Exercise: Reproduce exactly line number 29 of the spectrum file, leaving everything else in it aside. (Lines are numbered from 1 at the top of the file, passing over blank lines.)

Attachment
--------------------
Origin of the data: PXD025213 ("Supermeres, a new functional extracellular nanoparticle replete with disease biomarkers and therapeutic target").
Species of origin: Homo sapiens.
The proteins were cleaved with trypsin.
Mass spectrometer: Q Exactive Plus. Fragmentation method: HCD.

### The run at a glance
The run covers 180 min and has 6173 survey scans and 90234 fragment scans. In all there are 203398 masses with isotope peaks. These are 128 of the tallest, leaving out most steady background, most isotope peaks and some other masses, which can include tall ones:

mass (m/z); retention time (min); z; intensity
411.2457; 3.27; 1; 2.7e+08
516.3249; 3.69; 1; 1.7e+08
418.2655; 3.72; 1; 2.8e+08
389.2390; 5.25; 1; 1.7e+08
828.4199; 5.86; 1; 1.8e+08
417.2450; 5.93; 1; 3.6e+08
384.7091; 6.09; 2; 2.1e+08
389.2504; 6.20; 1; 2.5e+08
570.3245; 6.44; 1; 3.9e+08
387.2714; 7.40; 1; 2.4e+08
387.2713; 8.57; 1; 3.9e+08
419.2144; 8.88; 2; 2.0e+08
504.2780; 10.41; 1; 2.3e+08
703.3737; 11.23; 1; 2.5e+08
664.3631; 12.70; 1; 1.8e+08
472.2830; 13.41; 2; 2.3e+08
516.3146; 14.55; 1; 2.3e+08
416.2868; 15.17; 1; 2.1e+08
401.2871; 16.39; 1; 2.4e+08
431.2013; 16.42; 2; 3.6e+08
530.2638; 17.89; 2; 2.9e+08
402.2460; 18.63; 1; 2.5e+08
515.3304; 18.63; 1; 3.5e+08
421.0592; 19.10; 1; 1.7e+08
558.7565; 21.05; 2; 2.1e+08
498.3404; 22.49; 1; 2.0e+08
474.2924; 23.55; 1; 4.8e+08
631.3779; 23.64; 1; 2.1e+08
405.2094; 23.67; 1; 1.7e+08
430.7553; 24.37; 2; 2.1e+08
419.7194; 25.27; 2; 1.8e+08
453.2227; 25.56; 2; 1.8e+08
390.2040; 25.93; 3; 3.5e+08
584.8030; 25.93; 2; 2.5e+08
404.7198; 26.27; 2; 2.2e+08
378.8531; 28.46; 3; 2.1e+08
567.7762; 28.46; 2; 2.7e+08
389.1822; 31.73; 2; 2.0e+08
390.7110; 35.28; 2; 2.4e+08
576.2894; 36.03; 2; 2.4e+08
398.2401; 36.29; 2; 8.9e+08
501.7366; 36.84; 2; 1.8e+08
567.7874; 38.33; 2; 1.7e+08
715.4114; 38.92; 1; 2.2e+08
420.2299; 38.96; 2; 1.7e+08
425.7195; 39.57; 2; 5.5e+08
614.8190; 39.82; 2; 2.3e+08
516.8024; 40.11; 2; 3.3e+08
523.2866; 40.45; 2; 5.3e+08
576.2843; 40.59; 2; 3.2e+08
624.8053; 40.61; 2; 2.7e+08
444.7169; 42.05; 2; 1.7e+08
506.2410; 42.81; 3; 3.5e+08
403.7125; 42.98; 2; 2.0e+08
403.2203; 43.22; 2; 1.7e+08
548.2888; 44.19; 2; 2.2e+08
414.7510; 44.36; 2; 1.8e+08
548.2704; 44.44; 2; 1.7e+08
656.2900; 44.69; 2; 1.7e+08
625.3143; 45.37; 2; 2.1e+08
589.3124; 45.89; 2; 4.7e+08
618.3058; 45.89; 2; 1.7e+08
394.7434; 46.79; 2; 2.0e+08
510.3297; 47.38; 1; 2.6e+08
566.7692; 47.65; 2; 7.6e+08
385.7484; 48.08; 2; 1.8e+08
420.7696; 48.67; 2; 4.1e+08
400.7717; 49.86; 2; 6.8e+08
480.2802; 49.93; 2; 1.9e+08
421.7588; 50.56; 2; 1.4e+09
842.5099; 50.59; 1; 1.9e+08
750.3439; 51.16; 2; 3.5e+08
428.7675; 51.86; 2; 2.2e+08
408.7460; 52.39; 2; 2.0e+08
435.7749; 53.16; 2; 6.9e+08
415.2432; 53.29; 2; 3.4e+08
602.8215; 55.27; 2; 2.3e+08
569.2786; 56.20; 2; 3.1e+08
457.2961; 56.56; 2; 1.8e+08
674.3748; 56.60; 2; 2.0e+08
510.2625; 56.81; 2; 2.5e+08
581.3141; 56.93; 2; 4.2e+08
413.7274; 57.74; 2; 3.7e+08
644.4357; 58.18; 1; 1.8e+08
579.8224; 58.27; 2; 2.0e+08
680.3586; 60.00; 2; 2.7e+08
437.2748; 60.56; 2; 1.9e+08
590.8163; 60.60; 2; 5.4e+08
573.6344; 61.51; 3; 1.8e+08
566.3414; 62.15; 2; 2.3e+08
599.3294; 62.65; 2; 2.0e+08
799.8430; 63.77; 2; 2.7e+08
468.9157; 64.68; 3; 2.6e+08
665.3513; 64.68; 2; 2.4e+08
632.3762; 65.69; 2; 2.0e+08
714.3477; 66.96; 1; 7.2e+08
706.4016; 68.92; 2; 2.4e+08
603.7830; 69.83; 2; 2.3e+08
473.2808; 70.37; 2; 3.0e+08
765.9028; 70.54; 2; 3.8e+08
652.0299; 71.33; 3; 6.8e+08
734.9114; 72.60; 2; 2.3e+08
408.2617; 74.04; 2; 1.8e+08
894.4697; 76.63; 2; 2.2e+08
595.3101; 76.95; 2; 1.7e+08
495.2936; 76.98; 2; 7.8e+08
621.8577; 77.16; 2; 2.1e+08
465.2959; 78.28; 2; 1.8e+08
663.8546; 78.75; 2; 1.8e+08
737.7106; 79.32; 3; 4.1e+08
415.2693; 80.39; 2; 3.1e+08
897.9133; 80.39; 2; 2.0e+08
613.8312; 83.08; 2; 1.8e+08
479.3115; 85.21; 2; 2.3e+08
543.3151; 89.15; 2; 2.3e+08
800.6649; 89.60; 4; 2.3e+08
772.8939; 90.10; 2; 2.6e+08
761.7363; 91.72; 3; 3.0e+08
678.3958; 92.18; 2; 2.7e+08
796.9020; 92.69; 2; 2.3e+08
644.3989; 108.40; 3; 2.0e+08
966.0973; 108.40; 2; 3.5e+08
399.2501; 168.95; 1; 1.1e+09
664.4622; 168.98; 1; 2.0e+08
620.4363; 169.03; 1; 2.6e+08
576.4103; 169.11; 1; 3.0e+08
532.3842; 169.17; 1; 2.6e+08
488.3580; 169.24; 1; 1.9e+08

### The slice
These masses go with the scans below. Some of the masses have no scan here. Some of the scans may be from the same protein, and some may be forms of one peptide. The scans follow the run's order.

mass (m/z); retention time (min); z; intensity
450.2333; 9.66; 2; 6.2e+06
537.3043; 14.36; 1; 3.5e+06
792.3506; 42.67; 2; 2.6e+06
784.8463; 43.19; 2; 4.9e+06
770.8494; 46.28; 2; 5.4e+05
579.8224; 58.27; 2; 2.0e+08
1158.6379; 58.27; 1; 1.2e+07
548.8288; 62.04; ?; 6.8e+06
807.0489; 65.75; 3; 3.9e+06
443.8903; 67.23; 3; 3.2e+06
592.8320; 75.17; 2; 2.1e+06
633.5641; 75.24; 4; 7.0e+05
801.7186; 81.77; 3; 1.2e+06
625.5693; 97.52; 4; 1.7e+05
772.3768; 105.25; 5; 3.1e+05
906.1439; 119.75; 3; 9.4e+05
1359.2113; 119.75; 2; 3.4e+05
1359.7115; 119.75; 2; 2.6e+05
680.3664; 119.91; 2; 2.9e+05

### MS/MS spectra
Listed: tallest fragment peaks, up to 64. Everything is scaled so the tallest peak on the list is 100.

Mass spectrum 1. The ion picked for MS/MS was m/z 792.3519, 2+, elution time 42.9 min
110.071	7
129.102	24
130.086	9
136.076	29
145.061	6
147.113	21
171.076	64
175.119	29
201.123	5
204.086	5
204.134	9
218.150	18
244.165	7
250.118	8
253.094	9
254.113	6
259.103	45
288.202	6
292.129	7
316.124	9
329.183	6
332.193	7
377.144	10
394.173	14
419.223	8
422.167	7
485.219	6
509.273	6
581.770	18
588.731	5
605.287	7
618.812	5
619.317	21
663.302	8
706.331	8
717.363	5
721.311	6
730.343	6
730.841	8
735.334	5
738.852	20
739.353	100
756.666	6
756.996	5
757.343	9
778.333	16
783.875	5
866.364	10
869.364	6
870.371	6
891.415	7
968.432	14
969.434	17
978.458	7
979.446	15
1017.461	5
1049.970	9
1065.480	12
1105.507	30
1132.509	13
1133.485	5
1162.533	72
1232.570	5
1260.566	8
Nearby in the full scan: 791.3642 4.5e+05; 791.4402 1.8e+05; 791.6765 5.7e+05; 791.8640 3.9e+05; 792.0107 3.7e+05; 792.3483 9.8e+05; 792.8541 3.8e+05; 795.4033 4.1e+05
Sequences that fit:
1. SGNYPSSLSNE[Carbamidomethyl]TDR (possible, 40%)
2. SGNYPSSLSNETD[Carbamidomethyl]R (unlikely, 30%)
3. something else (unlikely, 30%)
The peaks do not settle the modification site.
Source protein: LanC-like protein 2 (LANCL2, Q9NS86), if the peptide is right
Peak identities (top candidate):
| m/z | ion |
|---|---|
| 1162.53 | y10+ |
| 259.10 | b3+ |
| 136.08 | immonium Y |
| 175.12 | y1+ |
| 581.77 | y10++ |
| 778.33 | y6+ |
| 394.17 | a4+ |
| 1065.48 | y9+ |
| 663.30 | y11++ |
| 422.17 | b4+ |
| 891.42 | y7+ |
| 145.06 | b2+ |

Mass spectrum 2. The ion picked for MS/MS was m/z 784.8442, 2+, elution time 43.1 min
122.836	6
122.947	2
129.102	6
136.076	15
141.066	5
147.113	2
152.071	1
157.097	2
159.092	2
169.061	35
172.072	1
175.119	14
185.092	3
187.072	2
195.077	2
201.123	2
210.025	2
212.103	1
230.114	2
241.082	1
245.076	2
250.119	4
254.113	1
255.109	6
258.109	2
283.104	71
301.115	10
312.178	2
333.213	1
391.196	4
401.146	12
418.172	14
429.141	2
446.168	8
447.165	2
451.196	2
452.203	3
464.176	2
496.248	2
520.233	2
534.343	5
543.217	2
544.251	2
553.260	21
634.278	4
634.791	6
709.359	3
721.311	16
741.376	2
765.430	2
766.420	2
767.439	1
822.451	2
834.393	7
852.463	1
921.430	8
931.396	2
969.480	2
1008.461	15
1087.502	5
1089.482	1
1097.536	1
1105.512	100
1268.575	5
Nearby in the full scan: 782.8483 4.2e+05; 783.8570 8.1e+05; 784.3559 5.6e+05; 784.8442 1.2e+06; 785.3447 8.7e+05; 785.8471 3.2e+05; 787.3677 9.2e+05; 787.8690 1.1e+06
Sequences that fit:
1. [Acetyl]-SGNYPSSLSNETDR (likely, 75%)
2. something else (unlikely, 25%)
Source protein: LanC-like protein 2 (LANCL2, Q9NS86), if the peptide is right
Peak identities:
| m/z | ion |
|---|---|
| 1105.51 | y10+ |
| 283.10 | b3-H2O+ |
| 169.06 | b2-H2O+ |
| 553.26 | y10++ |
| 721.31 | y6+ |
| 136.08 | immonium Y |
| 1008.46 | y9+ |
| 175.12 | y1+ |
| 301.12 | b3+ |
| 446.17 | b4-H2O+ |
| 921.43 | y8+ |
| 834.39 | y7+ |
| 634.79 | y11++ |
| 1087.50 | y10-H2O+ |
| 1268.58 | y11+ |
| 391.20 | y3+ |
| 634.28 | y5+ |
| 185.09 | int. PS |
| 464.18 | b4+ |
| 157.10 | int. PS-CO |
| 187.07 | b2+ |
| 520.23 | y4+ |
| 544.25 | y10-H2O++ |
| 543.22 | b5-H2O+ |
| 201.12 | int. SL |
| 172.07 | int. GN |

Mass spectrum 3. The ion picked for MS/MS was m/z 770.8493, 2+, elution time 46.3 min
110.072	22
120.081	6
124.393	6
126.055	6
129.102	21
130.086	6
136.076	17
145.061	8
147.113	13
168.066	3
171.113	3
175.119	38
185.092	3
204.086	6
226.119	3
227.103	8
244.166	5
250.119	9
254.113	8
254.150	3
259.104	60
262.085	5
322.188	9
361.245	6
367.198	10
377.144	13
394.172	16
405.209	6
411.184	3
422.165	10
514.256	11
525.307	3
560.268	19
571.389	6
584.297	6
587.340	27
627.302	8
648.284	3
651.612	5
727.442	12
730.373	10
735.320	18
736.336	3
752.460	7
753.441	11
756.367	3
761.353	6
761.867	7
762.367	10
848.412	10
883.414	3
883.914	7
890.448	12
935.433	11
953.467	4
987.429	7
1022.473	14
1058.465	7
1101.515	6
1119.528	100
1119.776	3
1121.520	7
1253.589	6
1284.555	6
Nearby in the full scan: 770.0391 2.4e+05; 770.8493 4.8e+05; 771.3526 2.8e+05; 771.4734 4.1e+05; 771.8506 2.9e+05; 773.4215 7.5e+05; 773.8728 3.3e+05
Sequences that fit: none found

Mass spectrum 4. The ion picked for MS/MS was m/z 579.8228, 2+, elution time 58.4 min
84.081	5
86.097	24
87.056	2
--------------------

402.2460; 18.63; 1; 2.5e+08